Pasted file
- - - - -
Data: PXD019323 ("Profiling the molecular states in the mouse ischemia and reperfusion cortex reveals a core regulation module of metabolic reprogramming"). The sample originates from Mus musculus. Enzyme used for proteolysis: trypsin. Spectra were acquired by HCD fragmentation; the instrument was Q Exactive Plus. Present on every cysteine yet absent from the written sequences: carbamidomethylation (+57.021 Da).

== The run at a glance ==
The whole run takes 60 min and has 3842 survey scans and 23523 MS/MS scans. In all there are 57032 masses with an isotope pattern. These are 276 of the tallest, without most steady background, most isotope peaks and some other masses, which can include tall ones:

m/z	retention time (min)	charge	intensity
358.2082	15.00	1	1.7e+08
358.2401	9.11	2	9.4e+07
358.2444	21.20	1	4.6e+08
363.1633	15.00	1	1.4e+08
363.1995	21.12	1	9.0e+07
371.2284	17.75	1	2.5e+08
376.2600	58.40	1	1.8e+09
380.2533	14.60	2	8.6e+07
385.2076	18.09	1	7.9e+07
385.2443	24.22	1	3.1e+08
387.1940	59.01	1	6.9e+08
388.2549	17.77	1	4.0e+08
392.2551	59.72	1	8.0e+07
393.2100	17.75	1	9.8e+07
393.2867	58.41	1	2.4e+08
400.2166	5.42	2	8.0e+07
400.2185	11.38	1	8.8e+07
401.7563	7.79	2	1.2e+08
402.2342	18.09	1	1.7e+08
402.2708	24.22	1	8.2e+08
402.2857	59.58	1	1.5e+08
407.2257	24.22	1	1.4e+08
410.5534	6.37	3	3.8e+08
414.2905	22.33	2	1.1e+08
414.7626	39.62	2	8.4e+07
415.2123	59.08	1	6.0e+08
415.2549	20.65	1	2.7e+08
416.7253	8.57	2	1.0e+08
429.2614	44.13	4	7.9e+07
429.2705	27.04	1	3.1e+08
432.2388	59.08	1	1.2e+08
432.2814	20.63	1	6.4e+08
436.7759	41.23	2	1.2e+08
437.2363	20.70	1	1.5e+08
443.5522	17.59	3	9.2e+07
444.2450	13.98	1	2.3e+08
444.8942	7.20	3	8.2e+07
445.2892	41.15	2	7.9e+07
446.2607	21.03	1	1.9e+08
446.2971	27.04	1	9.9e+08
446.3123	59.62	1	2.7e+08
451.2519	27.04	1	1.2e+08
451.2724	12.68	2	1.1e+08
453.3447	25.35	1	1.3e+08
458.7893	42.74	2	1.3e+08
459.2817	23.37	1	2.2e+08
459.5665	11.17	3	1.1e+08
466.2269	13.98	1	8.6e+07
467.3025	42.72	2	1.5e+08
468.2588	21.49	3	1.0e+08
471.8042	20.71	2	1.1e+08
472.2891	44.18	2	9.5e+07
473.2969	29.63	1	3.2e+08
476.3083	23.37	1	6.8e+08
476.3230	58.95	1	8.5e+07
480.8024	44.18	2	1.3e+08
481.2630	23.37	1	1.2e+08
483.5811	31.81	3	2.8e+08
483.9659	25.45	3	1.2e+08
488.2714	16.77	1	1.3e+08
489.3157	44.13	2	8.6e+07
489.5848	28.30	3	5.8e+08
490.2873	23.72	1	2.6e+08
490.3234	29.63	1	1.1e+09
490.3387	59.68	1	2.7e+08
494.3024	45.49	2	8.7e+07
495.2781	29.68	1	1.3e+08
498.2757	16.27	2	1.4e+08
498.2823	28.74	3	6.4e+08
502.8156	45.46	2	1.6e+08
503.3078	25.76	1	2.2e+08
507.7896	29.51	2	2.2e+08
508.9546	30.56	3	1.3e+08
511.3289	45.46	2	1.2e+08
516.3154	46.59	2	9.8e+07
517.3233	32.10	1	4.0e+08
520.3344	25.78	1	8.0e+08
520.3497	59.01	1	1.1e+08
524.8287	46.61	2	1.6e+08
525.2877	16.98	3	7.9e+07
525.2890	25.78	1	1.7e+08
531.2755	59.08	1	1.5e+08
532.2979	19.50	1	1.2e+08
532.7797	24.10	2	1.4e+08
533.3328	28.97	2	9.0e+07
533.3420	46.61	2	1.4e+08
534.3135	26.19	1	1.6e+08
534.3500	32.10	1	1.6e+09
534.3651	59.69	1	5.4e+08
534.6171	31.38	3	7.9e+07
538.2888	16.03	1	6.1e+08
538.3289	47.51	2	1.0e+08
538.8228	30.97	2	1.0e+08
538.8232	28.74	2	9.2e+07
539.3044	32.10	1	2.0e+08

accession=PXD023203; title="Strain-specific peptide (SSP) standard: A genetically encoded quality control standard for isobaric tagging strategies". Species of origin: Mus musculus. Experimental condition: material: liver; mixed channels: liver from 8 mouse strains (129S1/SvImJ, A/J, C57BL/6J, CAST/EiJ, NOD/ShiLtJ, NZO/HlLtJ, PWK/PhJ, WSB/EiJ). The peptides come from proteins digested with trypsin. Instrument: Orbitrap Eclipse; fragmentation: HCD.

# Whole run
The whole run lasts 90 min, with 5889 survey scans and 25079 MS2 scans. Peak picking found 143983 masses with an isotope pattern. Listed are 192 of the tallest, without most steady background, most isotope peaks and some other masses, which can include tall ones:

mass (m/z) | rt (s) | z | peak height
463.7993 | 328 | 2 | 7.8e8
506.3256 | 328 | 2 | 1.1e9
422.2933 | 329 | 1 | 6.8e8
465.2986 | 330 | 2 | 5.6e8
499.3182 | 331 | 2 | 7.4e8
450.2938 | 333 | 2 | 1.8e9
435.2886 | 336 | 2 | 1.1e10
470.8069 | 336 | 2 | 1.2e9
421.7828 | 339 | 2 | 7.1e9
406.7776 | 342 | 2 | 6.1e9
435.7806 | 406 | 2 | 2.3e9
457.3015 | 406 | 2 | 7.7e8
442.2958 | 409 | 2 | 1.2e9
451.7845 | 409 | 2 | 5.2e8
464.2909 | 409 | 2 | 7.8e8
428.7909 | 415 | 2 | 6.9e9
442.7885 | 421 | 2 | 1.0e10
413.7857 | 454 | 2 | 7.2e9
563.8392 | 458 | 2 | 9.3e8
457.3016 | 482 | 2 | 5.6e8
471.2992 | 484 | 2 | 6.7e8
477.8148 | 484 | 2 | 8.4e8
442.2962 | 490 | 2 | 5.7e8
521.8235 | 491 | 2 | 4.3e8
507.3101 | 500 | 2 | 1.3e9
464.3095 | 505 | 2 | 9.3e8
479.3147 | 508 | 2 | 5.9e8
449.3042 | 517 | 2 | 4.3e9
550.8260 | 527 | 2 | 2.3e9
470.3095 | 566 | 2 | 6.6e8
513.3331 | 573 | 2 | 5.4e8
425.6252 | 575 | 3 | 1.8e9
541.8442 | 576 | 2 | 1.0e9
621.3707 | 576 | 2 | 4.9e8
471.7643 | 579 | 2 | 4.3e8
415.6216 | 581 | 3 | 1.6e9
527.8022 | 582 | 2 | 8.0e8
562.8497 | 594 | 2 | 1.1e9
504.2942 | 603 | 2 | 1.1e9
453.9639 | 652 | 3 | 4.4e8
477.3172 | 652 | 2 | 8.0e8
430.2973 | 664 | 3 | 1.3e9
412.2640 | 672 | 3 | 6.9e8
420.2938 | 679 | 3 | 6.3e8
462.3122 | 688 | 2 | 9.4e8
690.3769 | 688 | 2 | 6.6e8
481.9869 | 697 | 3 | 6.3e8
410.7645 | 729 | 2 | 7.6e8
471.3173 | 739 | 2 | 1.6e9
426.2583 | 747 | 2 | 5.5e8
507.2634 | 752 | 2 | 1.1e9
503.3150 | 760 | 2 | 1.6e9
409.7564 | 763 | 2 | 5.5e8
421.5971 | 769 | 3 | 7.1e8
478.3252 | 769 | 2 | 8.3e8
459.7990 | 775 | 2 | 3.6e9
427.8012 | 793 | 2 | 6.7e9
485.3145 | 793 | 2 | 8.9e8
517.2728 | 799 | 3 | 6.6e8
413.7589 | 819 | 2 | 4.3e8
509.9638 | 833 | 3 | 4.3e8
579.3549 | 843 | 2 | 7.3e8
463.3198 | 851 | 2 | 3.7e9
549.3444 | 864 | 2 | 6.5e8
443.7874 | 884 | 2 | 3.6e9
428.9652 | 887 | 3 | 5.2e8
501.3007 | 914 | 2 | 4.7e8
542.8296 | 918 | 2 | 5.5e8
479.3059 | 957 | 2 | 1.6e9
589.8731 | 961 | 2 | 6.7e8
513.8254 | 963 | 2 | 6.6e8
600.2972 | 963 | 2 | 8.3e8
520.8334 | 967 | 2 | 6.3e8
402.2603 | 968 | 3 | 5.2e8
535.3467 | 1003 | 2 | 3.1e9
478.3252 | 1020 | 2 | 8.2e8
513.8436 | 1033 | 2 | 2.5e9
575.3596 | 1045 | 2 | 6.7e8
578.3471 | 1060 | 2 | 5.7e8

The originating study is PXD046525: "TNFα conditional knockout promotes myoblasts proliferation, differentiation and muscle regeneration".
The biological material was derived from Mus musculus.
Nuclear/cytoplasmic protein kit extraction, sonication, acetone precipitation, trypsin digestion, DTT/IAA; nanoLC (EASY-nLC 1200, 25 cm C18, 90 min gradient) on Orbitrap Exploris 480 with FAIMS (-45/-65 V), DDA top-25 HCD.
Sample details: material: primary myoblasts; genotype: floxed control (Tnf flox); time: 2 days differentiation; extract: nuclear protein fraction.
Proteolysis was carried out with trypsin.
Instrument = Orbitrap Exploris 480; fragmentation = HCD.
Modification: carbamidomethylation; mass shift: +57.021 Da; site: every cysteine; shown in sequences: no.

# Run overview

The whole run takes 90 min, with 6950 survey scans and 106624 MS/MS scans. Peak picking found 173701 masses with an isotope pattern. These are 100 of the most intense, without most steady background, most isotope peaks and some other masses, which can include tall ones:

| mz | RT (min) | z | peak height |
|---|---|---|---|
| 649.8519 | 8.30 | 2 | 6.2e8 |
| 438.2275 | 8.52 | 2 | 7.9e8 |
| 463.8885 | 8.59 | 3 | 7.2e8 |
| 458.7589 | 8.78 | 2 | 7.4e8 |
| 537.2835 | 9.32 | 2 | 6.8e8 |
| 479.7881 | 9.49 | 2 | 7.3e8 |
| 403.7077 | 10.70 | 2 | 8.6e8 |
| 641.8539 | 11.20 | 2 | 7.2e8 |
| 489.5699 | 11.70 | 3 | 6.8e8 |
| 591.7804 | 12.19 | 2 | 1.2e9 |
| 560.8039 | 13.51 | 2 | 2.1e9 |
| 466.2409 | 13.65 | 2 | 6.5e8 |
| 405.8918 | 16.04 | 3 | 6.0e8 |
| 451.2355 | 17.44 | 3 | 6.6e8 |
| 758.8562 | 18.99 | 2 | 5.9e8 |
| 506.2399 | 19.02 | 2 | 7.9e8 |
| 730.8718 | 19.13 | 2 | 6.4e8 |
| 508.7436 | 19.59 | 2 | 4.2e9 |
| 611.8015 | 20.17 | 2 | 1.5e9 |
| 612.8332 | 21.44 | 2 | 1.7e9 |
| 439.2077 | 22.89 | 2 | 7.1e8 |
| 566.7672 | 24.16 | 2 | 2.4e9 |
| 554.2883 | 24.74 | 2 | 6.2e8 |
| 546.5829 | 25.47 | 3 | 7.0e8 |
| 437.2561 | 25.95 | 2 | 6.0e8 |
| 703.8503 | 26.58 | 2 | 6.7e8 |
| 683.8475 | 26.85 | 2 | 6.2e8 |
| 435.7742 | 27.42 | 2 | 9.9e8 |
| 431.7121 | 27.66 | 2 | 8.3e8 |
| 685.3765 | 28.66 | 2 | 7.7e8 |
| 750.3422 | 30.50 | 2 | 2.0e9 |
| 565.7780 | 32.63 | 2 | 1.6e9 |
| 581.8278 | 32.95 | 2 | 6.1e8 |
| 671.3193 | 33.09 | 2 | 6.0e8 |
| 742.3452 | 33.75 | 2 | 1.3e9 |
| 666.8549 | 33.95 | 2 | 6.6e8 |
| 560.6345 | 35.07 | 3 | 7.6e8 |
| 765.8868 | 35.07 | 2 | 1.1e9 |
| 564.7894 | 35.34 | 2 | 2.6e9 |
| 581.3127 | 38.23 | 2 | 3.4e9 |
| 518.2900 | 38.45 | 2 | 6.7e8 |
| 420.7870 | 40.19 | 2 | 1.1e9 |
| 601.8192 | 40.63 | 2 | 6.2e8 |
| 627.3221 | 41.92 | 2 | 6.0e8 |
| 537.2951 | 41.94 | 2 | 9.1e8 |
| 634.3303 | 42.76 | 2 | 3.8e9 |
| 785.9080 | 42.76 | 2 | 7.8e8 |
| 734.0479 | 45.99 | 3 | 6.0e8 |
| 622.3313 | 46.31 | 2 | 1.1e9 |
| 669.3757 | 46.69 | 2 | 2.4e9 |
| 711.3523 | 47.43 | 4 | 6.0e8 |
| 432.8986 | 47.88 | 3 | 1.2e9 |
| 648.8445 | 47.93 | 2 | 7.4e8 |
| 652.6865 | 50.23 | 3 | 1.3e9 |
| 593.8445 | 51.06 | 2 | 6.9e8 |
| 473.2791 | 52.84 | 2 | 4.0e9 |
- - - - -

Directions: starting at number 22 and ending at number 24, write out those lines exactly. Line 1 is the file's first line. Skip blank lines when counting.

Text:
401.7563	7.79	2	1.2e+08
402.2342	18.09	1	1.7e+08
402.2708	24.22	1	8.2e+08